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Natural Consequences for Teens

Written by Evolve's Behavioral Health Content Team​:

Alyson Orcena, LMFT, Melissa Vallas, MD, Shikha Verma, MD, Ellen Bloch, LCSW, Lianne Tendler, LMFT, Megan Johnston, LMFT Meet The Team >

We recently posed an open question on our Facebook page:

“Hey Parents of Teens! What Do You Want to Know? What topic would be the most helpful for you? If you’ve ever thought, I wish I had a guide to deal with this problem! Now is your chance to ask for that guide.”

Members of our online community replied with their most pressing questions. One concerned parent asked:

When do you discipline and when do you let them grow up and make their own mistakes? I’m not sure how to approach this one, but I think it’s likely situations where there will be life consequences, so at some point, do you just let them have those consequences and you don’t have to create your own?”

That’s a great question.

It addresses an aspect of parenting every parent has to deal with starting when their children are very young: how to approach discipline. When children become teenagers, this question becomes critical, because adulthood is right around the corner. Kids need to enter adulthood as independent, responsible problem-solvers.

And to do that, they need to learn lessons.

To learn lessons, unfortunately, they need to make mistakes, and learn to grow from them. To the parent who posed this question, you are exactly right:

“…at some point you have to let them have those consequences and you don’t have to create your own.”

Whether you realize it or not, you’ve just described two of the most effective parenting techniques available to you: natural consequences and logical consequences. We’ll discuss the official definitions in a moment, but for now it’s easy to think of them like this:

Natural consequences are results of behaviors that happen without any input from parents.

Logical consequences are results of behaviors that are imposed by parents.

Natural and Logical Consequences

This post is about natural consequences, but we’ll address logical consequences briefly, if only to contrast them to natural consequences later.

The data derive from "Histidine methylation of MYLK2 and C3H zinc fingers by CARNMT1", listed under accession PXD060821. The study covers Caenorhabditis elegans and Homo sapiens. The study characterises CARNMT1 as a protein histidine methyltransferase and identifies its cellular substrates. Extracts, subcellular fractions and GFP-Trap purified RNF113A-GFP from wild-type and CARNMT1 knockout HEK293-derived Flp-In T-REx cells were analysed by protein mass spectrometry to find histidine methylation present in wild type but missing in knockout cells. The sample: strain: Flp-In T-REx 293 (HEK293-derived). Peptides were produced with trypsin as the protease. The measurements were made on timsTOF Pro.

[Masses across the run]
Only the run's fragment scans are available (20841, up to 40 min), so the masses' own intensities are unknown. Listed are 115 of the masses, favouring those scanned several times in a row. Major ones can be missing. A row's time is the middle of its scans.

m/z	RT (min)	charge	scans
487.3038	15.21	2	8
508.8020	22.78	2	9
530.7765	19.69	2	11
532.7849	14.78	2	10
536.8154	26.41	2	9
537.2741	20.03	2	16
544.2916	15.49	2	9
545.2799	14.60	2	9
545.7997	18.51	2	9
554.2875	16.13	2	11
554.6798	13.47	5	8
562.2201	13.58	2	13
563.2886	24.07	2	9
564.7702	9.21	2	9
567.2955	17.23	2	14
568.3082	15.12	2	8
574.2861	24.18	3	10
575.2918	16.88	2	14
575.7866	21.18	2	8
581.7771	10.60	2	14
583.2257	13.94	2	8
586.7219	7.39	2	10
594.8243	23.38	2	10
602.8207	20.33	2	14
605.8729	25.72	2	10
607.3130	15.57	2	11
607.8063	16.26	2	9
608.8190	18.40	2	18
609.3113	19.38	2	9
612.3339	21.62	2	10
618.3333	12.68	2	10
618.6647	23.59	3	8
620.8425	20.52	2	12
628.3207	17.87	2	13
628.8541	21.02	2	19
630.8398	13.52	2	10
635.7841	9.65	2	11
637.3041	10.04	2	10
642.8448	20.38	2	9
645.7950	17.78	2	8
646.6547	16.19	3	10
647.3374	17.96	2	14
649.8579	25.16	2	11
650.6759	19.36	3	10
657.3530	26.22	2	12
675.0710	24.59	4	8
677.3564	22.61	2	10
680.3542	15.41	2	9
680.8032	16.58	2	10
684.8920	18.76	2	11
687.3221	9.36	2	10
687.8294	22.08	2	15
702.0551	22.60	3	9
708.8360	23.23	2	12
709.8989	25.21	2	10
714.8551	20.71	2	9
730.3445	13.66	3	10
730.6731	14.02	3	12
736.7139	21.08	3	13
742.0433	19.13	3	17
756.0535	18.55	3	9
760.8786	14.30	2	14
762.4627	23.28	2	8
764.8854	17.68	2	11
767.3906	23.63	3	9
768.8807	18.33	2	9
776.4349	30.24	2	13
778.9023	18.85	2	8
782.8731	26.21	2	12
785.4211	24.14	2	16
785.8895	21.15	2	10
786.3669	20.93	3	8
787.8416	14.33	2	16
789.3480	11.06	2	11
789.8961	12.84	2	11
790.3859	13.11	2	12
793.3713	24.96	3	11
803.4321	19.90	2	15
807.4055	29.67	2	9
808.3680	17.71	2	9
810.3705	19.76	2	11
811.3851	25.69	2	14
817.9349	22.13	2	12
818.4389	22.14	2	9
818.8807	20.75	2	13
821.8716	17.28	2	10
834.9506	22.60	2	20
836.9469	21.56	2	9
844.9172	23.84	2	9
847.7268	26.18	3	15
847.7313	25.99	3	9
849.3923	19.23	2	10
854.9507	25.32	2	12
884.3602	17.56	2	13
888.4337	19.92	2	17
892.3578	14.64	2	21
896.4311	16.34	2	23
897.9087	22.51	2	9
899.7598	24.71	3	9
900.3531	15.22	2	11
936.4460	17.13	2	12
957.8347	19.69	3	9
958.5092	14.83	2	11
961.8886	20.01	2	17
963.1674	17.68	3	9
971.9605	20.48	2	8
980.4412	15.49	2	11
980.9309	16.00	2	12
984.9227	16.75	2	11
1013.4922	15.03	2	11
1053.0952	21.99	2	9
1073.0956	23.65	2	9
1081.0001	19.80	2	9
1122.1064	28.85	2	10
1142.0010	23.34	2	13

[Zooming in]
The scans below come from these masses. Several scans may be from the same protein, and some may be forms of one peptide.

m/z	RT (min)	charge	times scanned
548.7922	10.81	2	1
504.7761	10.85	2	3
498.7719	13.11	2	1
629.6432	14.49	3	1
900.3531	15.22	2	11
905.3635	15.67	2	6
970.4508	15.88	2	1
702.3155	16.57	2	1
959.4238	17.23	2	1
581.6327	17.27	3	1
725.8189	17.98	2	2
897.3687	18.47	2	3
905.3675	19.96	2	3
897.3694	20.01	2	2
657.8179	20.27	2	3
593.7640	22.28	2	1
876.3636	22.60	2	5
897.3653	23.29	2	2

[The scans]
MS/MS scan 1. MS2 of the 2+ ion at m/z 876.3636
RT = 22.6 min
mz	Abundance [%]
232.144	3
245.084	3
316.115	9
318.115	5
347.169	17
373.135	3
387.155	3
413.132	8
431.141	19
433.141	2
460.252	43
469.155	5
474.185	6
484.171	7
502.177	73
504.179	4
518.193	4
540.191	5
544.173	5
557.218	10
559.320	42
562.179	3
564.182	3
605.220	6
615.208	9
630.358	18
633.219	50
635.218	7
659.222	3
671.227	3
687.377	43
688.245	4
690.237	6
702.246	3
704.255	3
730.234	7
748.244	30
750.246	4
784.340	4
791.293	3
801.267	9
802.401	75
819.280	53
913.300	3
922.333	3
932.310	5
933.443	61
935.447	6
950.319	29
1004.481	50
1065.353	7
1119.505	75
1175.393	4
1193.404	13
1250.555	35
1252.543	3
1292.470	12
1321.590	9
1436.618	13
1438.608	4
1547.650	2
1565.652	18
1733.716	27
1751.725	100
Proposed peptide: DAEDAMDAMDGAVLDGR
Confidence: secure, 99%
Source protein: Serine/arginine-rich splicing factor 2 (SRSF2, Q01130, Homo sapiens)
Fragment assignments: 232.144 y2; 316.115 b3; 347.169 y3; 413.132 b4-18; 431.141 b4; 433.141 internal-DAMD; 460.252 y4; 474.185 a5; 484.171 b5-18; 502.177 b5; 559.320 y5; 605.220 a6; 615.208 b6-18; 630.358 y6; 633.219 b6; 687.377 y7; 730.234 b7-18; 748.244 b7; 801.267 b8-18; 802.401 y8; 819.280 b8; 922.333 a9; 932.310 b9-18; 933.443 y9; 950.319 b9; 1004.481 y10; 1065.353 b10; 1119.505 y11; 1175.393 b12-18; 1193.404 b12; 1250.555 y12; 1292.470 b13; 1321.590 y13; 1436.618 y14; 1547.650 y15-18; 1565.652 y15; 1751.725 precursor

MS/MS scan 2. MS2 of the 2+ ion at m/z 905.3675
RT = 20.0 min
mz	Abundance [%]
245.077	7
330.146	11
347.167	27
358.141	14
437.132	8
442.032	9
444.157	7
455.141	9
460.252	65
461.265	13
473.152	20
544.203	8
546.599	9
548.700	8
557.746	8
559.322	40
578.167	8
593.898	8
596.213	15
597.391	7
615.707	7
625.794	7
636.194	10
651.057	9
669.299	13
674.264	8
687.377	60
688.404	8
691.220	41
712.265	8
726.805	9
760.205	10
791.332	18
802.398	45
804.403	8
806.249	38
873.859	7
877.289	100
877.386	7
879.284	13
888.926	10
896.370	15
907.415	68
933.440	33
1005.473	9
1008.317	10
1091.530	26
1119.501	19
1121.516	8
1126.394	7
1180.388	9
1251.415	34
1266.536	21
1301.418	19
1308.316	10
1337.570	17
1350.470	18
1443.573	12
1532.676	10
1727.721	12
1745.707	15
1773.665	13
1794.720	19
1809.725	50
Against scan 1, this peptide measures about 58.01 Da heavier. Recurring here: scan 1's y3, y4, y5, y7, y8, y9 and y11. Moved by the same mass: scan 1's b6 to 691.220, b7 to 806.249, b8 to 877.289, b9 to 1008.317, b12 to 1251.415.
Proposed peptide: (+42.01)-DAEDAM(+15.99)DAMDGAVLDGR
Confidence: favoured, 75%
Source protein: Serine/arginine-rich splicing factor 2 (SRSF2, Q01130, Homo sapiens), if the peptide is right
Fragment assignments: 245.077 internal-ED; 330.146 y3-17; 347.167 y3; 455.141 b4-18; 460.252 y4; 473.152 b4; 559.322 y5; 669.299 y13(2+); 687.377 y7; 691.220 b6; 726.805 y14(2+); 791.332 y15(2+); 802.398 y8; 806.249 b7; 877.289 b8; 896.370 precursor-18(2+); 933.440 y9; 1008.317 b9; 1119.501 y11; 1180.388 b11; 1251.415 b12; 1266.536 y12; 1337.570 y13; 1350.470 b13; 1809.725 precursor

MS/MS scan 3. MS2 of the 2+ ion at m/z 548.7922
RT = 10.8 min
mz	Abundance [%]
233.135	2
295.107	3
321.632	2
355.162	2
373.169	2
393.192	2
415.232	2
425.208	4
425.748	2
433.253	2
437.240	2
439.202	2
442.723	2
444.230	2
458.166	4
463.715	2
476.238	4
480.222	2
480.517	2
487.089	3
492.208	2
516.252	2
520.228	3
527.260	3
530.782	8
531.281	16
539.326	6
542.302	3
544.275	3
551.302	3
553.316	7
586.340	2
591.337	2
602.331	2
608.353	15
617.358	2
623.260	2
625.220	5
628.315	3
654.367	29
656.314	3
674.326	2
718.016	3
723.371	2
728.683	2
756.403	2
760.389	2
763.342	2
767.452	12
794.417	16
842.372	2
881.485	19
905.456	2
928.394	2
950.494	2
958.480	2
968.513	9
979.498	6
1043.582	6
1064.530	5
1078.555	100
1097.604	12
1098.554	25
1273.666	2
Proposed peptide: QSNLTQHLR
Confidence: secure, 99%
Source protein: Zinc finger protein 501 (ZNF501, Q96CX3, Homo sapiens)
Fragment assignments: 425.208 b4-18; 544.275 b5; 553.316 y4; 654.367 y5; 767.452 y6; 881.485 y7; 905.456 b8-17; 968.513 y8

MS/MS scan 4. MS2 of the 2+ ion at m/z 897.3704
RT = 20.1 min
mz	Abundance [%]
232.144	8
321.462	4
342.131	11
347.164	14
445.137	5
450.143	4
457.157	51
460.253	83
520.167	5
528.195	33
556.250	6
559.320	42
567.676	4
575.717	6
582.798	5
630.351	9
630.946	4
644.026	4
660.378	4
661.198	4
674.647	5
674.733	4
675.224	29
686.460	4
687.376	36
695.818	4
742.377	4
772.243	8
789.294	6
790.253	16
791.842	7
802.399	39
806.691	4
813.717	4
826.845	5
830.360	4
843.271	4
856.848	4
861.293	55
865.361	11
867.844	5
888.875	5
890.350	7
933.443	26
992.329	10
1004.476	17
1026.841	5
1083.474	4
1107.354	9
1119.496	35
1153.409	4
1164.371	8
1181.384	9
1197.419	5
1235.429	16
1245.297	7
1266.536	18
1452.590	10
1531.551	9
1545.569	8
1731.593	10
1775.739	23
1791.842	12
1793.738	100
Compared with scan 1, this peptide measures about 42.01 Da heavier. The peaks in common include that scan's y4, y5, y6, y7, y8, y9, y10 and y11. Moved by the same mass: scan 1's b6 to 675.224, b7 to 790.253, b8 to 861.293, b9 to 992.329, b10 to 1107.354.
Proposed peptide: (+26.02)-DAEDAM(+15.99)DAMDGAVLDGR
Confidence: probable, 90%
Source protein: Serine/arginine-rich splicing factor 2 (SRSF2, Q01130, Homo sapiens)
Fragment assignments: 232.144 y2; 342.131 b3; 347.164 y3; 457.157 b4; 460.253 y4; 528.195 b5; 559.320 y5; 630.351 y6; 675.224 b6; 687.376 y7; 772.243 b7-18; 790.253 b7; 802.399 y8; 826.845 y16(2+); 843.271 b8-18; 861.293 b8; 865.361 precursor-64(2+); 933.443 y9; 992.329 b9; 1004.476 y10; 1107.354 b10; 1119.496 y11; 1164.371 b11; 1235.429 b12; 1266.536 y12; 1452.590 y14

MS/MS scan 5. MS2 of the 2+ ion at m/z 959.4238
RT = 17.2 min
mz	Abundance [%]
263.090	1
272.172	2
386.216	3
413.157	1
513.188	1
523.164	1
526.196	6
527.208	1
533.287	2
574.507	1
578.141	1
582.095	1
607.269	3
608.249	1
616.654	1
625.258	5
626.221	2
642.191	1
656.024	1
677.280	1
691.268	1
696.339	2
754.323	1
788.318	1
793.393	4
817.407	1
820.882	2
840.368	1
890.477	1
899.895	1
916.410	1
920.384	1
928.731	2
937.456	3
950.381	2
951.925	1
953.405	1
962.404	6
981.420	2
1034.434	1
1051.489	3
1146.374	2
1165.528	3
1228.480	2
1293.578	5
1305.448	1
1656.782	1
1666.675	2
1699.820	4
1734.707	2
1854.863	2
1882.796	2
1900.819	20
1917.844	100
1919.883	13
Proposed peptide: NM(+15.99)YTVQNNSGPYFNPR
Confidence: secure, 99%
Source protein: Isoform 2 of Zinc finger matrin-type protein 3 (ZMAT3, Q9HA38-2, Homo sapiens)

As noted above, logical consequences do not occur as a direct, organic result of the behavior – they’re planned ahead of time by a parent, explained to the child, and both parties agree on the what, why, and how of them. An example of a logical consequence for a teen would be getting grounded for coming home after their curfew on a Friday night. A typical occurrence that probably happened a million times last weekend.

In this instance, the logical consequence follows the three rules child development experts say it should:

  1. The consequence is related to the undesired behavior.
  2. It’s respectful of the child, in that they understand beforehand why the rule is in place and what will happen if they don’t follow it.
  3. The consequence is reasonable, in that it’s proportional to the unwanted behavior. In the example above – and this is contingent on circumstances of course – getting grounded for one night for being half an hour late would be reasonable. Being grounded for a month might be going overboard.

So, that’s all we’ll say about logical consequences: we’re all familiar with them, because they’re similar to the rules and results most of us have dealt with our entire lives.

It’s basic stuff.

Natural consequences, on the other hand, are even more basic. Here’s an example that does not involve a parent:

A child touches a hot stove. Their hand gets burned. They learn never to touch a hot stove again. The behavior is the touching, the natural consequence is getting burned, the lesson is don’t touch a hot stove.

Now, here’s an example that involves a parent: